Teaching Religion and Healing
Linda L. Barnes, Ines M. Talamantez
Oxford University Press, USA, 2006 M10 19 - 386 páginas
The study of medicine and healing traditions is well developed in the discipline of anthropology. Most religious studies scholars, however, continue to assume that "medicine" and "biomedicine" are one and the same and that when religion and medicine are mentioned together, the reference is necessarily either to faith healing or bioethics. Scholars of religion also have tended to assume that religious healing refers to the practices of only a few groups, such as Christian Scientists and pentecostals. Most are now aware of the work of physicians who attempt to demonstrate positive health outcomes in relation to religious practice, but few seem to realize the myriad ways in which healing pervades virtually all religious systems. This volume is designed to help instructors incorporate discussion of healing into their courses and to encourage the development of courses focused on religion and healing. It brings together essays by leading experts in a range of disciplines and addresses the role of healing in many different religious traditions and cultural communities. An invaluable resource for faculty in anthropology, religious studies, American studies, sociology, and ethnic studies, it also addresses the needs of educators training physicians, health care professionals, and chaplains, particularly in relation to what is referred to as "cultural competence"--The ability to work with multicultural and religiously diverse patient populations.
32 páginas coinciden con assignments en este libro.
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Religion Healing and the Body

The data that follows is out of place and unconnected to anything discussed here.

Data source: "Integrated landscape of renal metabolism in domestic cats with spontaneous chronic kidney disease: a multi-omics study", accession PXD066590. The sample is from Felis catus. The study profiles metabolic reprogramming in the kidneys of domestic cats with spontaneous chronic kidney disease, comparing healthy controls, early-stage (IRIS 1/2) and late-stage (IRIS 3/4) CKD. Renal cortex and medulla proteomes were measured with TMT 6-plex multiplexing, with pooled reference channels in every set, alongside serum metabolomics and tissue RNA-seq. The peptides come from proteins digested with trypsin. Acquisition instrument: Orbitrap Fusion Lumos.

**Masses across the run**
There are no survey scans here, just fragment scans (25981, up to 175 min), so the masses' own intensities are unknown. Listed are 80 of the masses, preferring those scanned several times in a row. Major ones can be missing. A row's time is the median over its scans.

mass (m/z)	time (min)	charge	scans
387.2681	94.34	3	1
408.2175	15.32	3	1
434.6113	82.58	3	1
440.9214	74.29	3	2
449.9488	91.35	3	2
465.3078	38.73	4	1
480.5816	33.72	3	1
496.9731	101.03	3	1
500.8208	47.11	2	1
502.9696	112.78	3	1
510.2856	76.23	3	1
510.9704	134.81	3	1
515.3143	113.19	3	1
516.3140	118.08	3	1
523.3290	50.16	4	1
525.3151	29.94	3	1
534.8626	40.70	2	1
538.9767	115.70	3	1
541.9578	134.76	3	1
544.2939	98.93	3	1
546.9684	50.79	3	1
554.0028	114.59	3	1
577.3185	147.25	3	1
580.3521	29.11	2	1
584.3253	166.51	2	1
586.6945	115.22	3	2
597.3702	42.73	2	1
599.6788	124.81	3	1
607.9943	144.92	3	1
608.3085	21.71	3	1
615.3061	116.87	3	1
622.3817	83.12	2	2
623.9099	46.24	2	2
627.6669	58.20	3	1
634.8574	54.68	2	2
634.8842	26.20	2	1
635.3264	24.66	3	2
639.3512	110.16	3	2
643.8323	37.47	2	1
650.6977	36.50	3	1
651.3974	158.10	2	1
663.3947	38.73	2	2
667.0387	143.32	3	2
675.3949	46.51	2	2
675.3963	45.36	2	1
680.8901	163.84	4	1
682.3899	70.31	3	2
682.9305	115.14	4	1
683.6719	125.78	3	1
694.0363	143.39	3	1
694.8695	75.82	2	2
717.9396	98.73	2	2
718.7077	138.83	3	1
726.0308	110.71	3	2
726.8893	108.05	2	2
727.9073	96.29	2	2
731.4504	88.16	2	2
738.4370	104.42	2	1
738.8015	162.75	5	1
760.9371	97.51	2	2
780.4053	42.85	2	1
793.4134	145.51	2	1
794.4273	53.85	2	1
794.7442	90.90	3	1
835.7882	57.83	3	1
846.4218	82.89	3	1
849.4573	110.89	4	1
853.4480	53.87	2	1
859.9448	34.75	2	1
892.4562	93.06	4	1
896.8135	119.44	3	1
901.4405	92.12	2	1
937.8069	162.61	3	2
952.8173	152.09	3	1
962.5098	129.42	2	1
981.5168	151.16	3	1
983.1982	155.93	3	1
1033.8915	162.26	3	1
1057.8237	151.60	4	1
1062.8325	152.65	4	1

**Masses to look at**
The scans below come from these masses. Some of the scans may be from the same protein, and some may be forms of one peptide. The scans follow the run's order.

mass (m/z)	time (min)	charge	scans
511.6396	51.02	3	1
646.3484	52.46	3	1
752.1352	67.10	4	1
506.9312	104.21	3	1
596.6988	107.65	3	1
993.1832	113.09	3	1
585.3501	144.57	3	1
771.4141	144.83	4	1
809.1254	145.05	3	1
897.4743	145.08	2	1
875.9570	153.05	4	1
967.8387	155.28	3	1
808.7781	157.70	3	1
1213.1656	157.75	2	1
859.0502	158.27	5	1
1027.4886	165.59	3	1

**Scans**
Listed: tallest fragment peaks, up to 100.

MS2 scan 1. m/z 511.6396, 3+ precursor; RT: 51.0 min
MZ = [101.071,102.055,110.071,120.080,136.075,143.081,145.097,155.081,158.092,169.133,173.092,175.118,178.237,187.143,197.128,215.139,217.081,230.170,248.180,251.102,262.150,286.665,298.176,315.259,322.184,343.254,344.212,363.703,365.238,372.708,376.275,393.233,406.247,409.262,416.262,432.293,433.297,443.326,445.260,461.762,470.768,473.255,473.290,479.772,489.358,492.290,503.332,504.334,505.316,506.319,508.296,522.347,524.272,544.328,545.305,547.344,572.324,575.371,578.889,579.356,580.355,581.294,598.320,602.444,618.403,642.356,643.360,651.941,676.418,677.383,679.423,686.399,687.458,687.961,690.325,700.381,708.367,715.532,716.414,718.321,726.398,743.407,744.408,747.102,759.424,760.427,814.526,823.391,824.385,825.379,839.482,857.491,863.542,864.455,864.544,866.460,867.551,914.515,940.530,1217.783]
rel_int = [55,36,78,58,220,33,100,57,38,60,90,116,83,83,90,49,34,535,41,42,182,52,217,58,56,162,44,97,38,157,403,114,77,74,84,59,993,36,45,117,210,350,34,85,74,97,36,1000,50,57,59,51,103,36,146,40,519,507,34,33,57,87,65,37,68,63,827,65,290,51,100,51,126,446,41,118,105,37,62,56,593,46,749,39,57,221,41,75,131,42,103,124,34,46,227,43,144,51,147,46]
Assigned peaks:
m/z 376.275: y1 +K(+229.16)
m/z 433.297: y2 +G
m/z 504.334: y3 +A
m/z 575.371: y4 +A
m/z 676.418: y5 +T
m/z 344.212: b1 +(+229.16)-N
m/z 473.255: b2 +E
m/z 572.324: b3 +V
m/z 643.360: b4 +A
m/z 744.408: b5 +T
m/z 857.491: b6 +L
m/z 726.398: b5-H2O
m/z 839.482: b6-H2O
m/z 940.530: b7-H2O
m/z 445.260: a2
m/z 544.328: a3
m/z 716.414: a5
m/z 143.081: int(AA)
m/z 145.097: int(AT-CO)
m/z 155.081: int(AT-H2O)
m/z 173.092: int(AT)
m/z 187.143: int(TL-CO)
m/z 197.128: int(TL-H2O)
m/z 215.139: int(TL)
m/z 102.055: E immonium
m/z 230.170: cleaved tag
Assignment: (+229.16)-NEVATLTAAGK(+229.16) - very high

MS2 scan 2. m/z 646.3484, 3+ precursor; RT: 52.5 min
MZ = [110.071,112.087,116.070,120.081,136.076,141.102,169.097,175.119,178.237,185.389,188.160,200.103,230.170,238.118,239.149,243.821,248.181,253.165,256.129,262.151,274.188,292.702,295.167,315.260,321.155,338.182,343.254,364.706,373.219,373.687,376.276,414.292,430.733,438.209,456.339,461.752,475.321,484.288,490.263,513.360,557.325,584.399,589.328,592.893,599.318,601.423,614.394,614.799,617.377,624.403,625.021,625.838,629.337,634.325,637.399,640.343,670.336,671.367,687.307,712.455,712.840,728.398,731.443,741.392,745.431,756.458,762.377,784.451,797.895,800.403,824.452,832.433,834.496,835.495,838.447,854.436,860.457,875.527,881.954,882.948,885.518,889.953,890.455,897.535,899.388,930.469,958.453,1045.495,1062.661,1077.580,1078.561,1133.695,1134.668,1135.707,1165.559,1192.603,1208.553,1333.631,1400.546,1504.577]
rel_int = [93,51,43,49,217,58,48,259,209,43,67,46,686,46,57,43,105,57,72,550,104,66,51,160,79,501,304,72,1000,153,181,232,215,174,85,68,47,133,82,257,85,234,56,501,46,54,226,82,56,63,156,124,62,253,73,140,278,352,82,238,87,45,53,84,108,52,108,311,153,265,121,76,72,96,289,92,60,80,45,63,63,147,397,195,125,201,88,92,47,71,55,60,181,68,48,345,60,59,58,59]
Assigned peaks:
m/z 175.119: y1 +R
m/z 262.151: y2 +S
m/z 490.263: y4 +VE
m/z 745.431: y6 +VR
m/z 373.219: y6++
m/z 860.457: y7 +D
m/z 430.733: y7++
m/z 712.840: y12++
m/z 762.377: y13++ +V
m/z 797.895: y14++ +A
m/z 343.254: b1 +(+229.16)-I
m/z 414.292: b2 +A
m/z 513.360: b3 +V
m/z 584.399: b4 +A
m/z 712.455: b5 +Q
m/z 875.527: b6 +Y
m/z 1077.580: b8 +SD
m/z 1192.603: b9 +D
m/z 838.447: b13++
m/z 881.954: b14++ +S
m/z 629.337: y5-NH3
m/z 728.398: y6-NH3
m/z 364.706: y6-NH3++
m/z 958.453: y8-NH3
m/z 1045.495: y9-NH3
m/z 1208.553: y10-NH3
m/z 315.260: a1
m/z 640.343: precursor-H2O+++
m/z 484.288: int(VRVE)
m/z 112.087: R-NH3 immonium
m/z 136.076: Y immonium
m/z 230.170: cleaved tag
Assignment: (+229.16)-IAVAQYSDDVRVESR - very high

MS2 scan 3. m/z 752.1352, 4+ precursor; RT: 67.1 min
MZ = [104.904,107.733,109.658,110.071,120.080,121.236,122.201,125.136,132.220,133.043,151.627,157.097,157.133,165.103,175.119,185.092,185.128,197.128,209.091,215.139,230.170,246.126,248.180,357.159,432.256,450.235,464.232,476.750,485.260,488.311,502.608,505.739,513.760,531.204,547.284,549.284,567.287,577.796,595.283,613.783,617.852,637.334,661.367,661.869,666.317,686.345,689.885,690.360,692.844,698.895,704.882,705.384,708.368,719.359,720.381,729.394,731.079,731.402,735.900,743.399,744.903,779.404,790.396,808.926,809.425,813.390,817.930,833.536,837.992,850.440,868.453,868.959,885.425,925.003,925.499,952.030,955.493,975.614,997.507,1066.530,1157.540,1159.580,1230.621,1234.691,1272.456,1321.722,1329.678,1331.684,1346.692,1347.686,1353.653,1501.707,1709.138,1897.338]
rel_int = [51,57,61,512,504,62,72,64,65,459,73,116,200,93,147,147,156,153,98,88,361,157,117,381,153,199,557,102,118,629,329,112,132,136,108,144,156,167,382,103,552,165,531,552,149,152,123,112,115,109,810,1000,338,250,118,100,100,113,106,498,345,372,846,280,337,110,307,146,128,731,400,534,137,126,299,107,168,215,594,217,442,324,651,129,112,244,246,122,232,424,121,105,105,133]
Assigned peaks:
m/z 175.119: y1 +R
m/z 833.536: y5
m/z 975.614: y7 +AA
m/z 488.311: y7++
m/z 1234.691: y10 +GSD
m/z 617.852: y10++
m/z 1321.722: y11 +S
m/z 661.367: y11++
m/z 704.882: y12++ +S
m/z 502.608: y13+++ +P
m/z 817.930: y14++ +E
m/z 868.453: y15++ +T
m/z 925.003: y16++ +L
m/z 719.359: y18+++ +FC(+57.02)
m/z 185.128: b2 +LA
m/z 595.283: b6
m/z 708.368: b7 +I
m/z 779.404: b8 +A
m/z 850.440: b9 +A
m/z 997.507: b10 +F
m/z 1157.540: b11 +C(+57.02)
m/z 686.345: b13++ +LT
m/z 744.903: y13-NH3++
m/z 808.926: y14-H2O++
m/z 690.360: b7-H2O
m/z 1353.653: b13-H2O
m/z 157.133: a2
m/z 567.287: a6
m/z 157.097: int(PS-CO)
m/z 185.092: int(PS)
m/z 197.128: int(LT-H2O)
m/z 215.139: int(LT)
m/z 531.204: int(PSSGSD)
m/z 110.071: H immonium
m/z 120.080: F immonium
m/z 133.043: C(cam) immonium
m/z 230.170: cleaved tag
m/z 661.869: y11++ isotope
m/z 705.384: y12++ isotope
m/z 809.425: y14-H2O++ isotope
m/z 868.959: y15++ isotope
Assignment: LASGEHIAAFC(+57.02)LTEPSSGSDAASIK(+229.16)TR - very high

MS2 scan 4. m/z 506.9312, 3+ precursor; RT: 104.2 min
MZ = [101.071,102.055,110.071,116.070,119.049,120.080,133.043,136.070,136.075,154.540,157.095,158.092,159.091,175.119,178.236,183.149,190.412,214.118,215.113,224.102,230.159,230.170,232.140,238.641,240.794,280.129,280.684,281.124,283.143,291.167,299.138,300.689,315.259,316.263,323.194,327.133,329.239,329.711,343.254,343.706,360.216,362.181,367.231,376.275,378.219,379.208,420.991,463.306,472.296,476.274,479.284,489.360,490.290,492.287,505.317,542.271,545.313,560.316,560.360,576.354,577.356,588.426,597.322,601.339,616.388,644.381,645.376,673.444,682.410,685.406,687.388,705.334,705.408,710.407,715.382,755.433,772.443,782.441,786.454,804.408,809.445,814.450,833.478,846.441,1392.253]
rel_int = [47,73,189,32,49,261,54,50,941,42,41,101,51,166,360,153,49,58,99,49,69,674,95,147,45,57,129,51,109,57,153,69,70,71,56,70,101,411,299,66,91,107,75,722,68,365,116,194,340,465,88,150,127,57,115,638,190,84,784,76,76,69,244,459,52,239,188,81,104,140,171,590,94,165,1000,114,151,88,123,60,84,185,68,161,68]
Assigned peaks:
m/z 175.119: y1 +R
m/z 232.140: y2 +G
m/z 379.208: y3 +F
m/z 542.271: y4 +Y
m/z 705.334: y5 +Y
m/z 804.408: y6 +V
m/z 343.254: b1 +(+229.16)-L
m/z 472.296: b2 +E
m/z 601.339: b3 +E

Teaching Religion and Healing at a Southern University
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African African American anthropology of religion Arthur Kleinman Asian assignments Ayurveda beliefs biomedical biomedicine body Buddhist challenge Chicana China Chinese medicine Christian Church concepts context core shamanism course cross-cultural cultural curing develop Diné discussion disease divine essay ethics experience experiential explore faculty faith Faith Healing film focus gender goal goddess healers healing practices healing systems healing traditions Hindu Hinduism Hmong homophobia human illness and healing Indian Indigenous introduce Islamic issues Japanese Journal Kleinman learning lecture lives Medical Anthropology Nahuatl Native American Norman Gevitz Ometeotl one's participants patients pedagogy person perspectives pluralism questions religion and healing religious healing religious studies religious traditions Required Readings ritual role sacred Science seminar shamanism social society spiritual study of religion syllabus symbols Taoist teaching texts theoretical Tibetan tion topic understanding University Press WEEK Western women worldview yoga York